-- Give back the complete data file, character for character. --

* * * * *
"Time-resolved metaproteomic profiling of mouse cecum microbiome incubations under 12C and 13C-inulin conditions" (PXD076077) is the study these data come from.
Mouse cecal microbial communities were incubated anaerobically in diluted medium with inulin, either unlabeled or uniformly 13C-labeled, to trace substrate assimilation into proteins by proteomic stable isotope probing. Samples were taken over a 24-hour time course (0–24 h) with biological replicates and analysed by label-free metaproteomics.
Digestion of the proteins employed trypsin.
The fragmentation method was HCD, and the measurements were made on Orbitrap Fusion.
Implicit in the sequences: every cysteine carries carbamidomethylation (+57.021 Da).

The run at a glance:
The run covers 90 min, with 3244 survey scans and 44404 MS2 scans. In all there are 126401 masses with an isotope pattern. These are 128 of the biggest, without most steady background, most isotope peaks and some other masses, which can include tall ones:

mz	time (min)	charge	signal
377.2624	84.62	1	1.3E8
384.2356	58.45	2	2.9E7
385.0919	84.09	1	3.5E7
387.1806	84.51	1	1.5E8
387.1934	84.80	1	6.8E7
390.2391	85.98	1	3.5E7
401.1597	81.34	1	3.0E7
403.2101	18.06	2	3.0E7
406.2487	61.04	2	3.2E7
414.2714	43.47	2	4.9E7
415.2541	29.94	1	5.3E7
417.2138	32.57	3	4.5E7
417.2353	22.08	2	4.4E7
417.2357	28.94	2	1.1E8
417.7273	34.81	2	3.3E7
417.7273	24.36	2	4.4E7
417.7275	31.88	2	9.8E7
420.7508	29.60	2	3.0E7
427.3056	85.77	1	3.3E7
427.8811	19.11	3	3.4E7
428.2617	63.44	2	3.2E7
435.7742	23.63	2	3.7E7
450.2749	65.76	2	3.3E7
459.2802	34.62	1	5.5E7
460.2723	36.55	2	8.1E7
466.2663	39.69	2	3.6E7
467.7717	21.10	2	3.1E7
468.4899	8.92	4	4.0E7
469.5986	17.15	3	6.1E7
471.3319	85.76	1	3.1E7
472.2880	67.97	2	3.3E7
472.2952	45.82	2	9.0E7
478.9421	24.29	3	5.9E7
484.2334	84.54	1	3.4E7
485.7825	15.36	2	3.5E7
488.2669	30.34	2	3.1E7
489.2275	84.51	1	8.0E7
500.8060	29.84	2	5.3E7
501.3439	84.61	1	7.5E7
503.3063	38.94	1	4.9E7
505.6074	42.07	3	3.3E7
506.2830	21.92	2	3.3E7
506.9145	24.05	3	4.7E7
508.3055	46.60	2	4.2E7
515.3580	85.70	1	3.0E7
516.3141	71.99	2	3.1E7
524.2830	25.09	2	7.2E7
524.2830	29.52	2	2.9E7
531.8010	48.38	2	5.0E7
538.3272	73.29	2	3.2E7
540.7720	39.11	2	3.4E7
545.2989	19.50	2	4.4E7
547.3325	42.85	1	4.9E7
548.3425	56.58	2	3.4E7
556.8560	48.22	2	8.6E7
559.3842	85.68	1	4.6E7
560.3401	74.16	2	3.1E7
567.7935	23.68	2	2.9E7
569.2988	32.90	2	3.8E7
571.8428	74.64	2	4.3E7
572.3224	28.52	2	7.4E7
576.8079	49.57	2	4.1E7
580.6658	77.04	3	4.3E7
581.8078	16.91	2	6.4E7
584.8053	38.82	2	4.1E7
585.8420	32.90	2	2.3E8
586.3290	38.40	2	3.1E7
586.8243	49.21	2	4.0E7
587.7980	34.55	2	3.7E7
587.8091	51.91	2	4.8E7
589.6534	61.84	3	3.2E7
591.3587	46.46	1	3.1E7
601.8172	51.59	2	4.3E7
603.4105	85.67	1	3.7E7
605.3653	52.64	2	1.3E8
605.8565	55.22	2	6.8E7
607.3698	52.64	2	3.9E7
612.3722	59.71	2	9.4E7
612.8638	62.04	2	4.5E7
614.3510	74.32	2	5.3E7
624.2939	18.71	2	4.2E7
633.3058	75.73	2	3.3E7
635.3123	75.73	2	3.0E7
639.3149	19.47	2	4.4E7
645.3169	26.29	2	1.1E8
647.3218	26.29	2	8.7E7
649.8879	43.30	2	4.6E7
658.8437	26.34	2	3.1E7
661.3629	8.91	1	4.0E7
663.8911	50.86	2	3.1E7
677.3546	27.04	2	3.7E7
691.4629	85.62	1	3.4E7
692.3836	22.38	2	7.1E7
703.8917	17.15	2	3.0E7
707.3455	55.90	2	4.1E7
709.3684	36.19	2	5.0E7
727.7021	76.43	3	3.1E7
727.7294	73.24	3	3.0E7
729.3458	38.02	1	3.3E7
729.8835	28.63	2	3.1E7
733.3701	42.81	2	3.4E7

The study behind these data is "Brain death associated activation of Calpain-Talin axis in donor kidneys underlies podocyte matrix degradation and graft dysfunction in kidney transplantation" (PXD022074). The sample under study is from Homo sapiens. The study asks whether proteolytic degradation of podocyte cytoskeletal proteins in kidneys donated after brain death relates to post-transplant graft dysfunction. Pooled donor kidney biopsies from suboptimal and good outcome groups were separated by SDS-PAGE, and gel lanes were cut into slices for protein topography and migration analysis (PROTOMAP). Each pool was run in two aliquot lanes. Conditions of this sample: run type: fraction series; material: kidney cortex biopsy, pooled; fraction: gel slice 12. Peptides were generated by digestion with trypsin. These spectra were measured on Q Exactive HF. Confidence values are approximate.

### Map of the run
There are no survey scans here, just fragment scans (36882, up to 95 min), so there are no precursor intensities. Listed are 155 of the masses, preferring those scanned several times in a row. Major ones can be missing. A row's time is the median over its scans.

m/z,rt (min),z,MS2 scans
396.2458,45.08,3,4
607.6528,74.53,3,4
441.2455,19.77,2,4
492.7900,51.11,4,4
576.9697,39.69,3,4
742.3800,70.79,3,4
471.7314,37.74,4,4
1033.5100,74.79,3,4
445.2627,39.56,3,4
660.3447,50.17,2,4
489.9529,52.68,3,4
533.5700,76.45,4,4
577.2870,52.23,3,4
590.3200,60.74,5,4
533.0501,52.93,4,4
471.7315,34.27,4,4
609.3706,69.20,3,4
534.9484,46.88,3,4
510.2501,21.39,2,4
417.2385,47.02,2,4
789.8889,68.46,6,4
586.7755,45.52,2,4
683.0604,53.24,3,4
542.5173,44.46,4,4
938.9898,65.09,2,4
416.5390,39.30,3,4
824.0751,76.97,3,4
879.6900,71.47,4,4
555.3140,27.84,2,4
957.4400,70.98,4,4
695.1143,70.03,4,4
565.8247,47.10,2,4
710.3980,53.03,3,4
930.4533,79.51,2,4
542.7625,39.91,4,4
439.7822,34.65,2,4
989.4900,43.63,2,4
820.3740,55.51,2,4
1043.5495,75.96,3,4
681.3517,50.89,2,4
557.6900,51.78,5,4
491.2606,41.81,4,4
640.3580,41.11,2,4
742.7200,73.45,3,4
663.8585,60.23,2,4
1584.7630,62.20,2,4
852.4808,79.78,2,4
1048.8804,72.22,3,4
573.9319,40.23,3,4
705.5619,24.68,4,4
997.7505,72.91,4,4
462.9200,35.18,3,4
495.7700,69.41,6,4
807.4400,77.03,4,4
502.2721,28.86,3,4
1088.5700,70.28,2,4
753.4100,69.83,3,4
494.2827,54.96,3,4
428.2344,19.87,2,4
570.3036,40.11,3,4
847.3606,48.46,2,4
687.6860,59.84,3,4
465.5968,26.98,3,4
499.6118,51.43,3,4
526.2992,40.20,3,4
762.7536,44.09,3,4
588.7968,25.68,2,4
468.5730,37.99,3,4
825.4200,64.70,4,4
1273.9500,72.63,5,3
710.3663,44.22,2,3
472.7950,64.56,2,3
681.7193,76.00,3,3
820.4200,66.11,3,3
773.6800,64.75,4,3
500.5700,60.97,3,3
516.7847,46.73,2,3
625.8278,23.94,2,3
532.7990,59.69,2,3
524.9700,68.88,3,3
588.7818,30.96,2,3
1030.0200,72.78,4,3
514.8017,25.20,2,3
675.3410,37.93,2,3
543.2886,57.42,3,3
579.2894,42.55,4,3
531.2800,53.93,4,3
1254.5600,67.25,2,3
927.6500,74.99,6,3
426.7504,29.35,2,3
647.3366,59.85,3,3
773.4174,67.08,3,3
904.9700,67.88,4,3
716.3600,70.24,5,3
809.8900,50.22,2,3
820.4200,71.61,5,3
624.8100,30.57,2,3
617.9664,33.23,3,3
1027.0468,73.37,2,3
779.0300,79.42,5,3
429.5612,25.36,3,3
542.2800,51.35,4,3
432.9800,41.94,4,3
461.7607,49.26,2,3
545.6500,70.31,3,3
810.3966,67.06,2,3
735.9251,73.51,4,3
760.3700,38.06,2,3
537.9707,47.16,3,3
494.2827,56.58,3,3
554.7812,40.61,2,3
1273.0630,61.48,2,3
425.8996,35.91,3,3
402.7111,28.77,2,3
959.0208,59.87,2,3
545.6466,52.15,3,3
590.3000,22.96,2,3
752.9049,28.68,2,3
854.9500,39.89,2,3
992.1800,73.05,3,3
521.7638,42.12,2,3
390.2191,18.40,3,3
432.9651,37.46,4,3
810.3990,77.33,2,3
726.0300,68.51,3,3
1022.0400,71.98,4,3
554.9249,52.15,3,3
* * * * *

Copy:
"Time-resolved metaproteomic profiling of mouse cecum microbiome incubations under 12C and 13C-inulin conditions" (PXD076077) is the study these data come from.
Mouse cecal microbial communities were incubated anaerobically in diluted medium with inulin, either unlabeled or uniformly 13C-labeled, to trace substrate assimilation into proteins by proteomic stable isotope probing. Samples were taken over a 24-hour time course (0–24 h) with biological replicates and analysed by label-free metaproteomics.
Digestion of the proteins employed trypsin.
The fragmentation method was HCD, and the measurements were made on Orbitrap Fusion.
Implicit in the sequences: every cysteine carries carbamidomethylation (+57.021 Da).

The run at a glance:
The run covers 90 min, with 3244 survey scans and 44404 MS2 scans. In all there are 126401 masses with an isotope pattern. These are 128 of the biggest, without most steady background, most isotope peaks and some other masses, which can include tall ones:

mz	time (min)	charge	signal
377.2624	84.62	1	1.3E8
384.2356	58.45	2	2.9E7
385.0919	84.09	1	3.5E7
387.1806	84.51	1	1.5E8
387.1934	84.80	1	6.8E7
390.2391	85.98	1	3.5E7
401.1597	81.34	1	3.0E7
403.2101	18.06	2	3.0E7
406.2487	61.04	2	3.2E7
414.2714	43.47	2	4.9E7
415.2541	29.94	1	5.3E7
417.2138	32.57	3	4.5E7
417.2353	22.08	2	4.4E7
417.2357	28.94	2	1.1E8
417.7273	34.81	2	3.3E7
417.7273	24.36	2	4.4E7
417.7275	31.88	2	9.8E7
420.7508	29.60	2	3.0E7
427.3056	85.77	1	3.3E7
427.8811	19.11	3	3.4E7
428.2617	63.44	2	3.2E7
435.7742	23.63	2	3.7E7
450.2749	65.76	2	3.3E7
459.2802	34.62	1	5.5E7
460.2723	36.55	2	8.1E7
466.2663	39.69	2	3.6E7
467.7717	21.10	2	3.1E7
468.4899	8.92	4	4.0E7
469.5986	17.15	3	6.1E7
471.3319	85.76	1	3.1E7
472.2880	67.97	2	3.3E7
472.2952	45.82	2	9.0E7
478.9421	24.29	3	5.9E7
484.2334	84.54	1	3.4E7
485.7825	15.36	2	3.5E7
488.2669	30.34	2	3.1E7
489.2275	84.51	1	8.0E7
500.8060	29.84	2	5.3E7
501.3439	84.61	1	7.5E7
503.3063	38.94	1	4.9E7
505.6074	42.07	3	3.3E7
506.2830	21.92	2	3.3E7
506.9145	24.05	3	4.7E7
508.3055	46.60	2	4.2E7
515.3580	85.70	1	3.0E7
516.3141	71.99	2	3.1E7
524.2830	25.09	2	7.2E7
524.2830	29.52	2	2.9E7
531.8010	48.38	2	5.0E7
538.3272	73.29	2	3.2E7
540.7720	39.11	2	3.4E7
545.2989	19.50	2	4.4E7
547.3325	42.85	1	4.9E7
548.3425	56.58	2	3.4E7
556.8560	48.22	2	8.6E7
559.3842	85.68	1	4.6E7
560.3401	74.16	2	3.1E7
567.7935	23.68	2	2.9E7
569.2988	32.90	2	3.8E7
571.8428	74.64	2	4.3E7
572.3224	28.52	2	7.4E7
576.8079	49.57	2	4.1E7
580.6658	77.04	3	4.3E7
581.8078	16.91	2	6.4E7
584.8053	38.82	2	4.1E7
585.8420	32.90	2	2.3E8
586.3290	38.40	2	3.1E7
586.8243	49.21	2	4.0E7
587.7980	34.55	2	3.7E7
587.8091	51.91	2	4.8E7
589.6534	61.84	3	3.2E7
591.3587	46.46	1	3.1E7
601.8172	51.59	2	4.3E7
603.4105	85.67	1	3.7E7
605.3653	52.64	2	1.3E8
605.8565	55.22	2	6.8E7
607.3698	52.64	2	3.9E7
612.3722	59.71	2	9.4E7
612.8638	62.04	2	4.5E7
614.3510	74.32	2	5.3E7
624.2939	18.71	2	4.2E7
633.3058	75.73	2	3.3E7
635.3123	75.73	2	3.0E7
639.3149	19.47	2	4.4E7
645.3169	26.29	2	1.1E8
647.3218	26.29	2	8.7E7
649.8879	43.30	2	4.6E7
658.8437	26.34	2	3.1E7
661.3629	8.91	1	4.0E7
663.8911	50.86	2	3.1E7
677.3546	27.04	2	3.7E7
691.4629	85.62	1	3.4E7
692.3836	22.38	2	7.1E7
703.8917	17.15	2	3.0E7
707.3455	55.90	2	4.1E7
709.3684	36.19	2	5.0E7
727.7021	76.43	3	3.1E7
727.7294	73.24	3	3.0E7
729.3458	38.02	1	3.3E7
729.8835	28.63	2	3.1E7
733.3701	42.81	2	3.4E7

The study behind these data is "Brain death associated activation of Calpain-Talin axis in donor kidneys underlies podocyte matrix degradation and graft dysfunction in kidney transplantation" (PXD022074). The sample under study is from Homo sapiens. The study asks whether proteolytic degradation of podocyte cytoskeletal proteins in kidneys donated after brain death relates to post-transplant graft dysfunction. Pooled donor kidney biopsies from suboptimal and good outcome groups were separated by SDS-PAGE, and gel lanes were cut into slices for protein topography and migration analysis (PROTOMAP). Each pool was run in two aliquot lanes. Conditions of this sample: run type: fraction series; material: kidney cortex biopsy, pooled; fraction: gel slice 12. Peptides were generated by digestion with trypsin. These spectra were measured on Q Exactive HF. Confidence values are approximate.

### Map of the run
There are no survey scans here, just fragment scans (36882, up to 95 min), so there are no precursor intensities. Listed are 155 of the masses, preferring those scanned several times in a row. Major ones can be missing. A row's time is the median over its scans.

m/z,rt (min),z,MS2 scans
396.2458,45.08,3,4
607.6528,74.53,3,4
441.2455,19.77,2,4
492.7900,51.11,4,4
576.9697,39.69,3,4
742.3800,70.79,3,4
471.7314,37.74,4,4
1033.5100,74.79,3,4
445.2627,39.56,3,4
660.3447,50.17,2,4
489.9529,52.68,3,4
533.5700,76.45,4,4
577.2870,52.23,3,4
590.3200,60.74,5,4
533.0501,52.93,4,4
471.7315,34.27,4,4
609.3706,69.20,3,4
534.9484,46.88,3,4
510.2501,21.39,2,4
417.2385,47.02,2,4
789.8889,68.46,6,4
586.7755,45.52,2,4
683.0604,53.24,3,4
542.5173,44.46,4,4
938.9898,65.09,2,4
416.5390,39.30,3,4
824.0751,76.97,3,4
879.6900,71.47,4,4
555.3140,27.84,2,4
957.4400,70.98,4,4
695.1143,70.03,4,4
565.8247,47.10,2,4
710.3980,53.03,3,4
930.4533,79.51,2,4
542.7625,39.91,4,4
439.7822,34.65,2,4
989.4900,43.63,2,4
820.3740,55.51,2,4
1043.5495,75.96,3,4
681.3517,50.89,2,4
557.6900,51.78,5,4
491.2606,41.81,4,4
640.3580,41.11,2,4
742.7200,73.45,3,4
663.8585,60.23,2,4
1584.7630,62.20,2,4
852.4808,79.78,2,4
1048.8804,72.22,3,4
573.9319,40.23,3,4
705.5619,24.68,4,4
997.7505,72.91,4,4
462.9200,35.18,3,4
495.7700,69.41,6,4
807.4400,77.03,4,4
502.2721,28.86,3,4
1088.5700,70.28,2,4
753.4100,69.83,3,4
494.2827,54.96,3,4
428.2344,19.87,2,4
570.3036,40.11,3,4
847.3606,48.46,2,4
687.6860,59.84,3,4
465.5968,26.98,3,4
499.6118,51.43,3,4
526.2992,40.20,3,4
762.7536,44.09,3,4
588.7968,25.68,2,4
468.5730,37.99,3,4
825.4200,64.70,4,4
1273.9500,72.63,5,3
710.3663,44.22,2,3
472.7950,64.56,2,3
681.7193,76.00,3,3
820.4200,66.11,3,3
773.6800,64.75,4,3
500.5700,60.97,3,3
516.7847,46.73,2,3
625.8278,23.94,2,3
532.7990,59.69,2,3
524.9700,68.88,3,3
588.7818,30.96,2,3
1030.0200,72.78,4,3
514.8017,25.20,2,3
675.3410,37.93,2,3
543.2886,57.42,3,3
579.2894,42.55,4,3
531.2800,53.93,4,3
1254.5600,67.25,2,3
927.6500,74.99,6,3
426.7504,29.35,2,3
647.3366,59.85,3,3
773.4174,67.08,3,3
904.9700,67.88,4,3
716.3600,70.24,5,3
809.8900,50.22,2,3
820.4200,71.61,5,3
624.8100,30.57,2,3
617.9664,33.23,3,3
1027.0468,73.37,2,3
779.0300,79.42,5,3
429.5612,25.36,3,3
542.2800,51.35,4,3
432.9800,41.94,4,3
461.7607,49.26,2,3
545.6500,70.31,3,3
810.3966,67.06,2,3
735.9251,73.51,4,3
760.3700,38.06,2,3
537.9707,47.16,3,3
494.2827,56.58,3,3
554.7812,40.61,2,3
1273.0630,61.48,2,3
425.8996,35.91,3,3
402.7111,28.77,2,3
959.0208,59.87,2,3
545.6466,52.15,3,3
590.3000,22.96,2,3
752.9049,28.68,2,3
854.9500,39.89,2,3
992.1800,73.05,3,3
521.7638,42.12,2,3
390.2191,18.40,3,3
432.9651,37.46,4,3
810.3990,77.33,2,3
726.0300,68.51,3,3
1022.0400,71.98,4,3
554.9249,52.15,3,3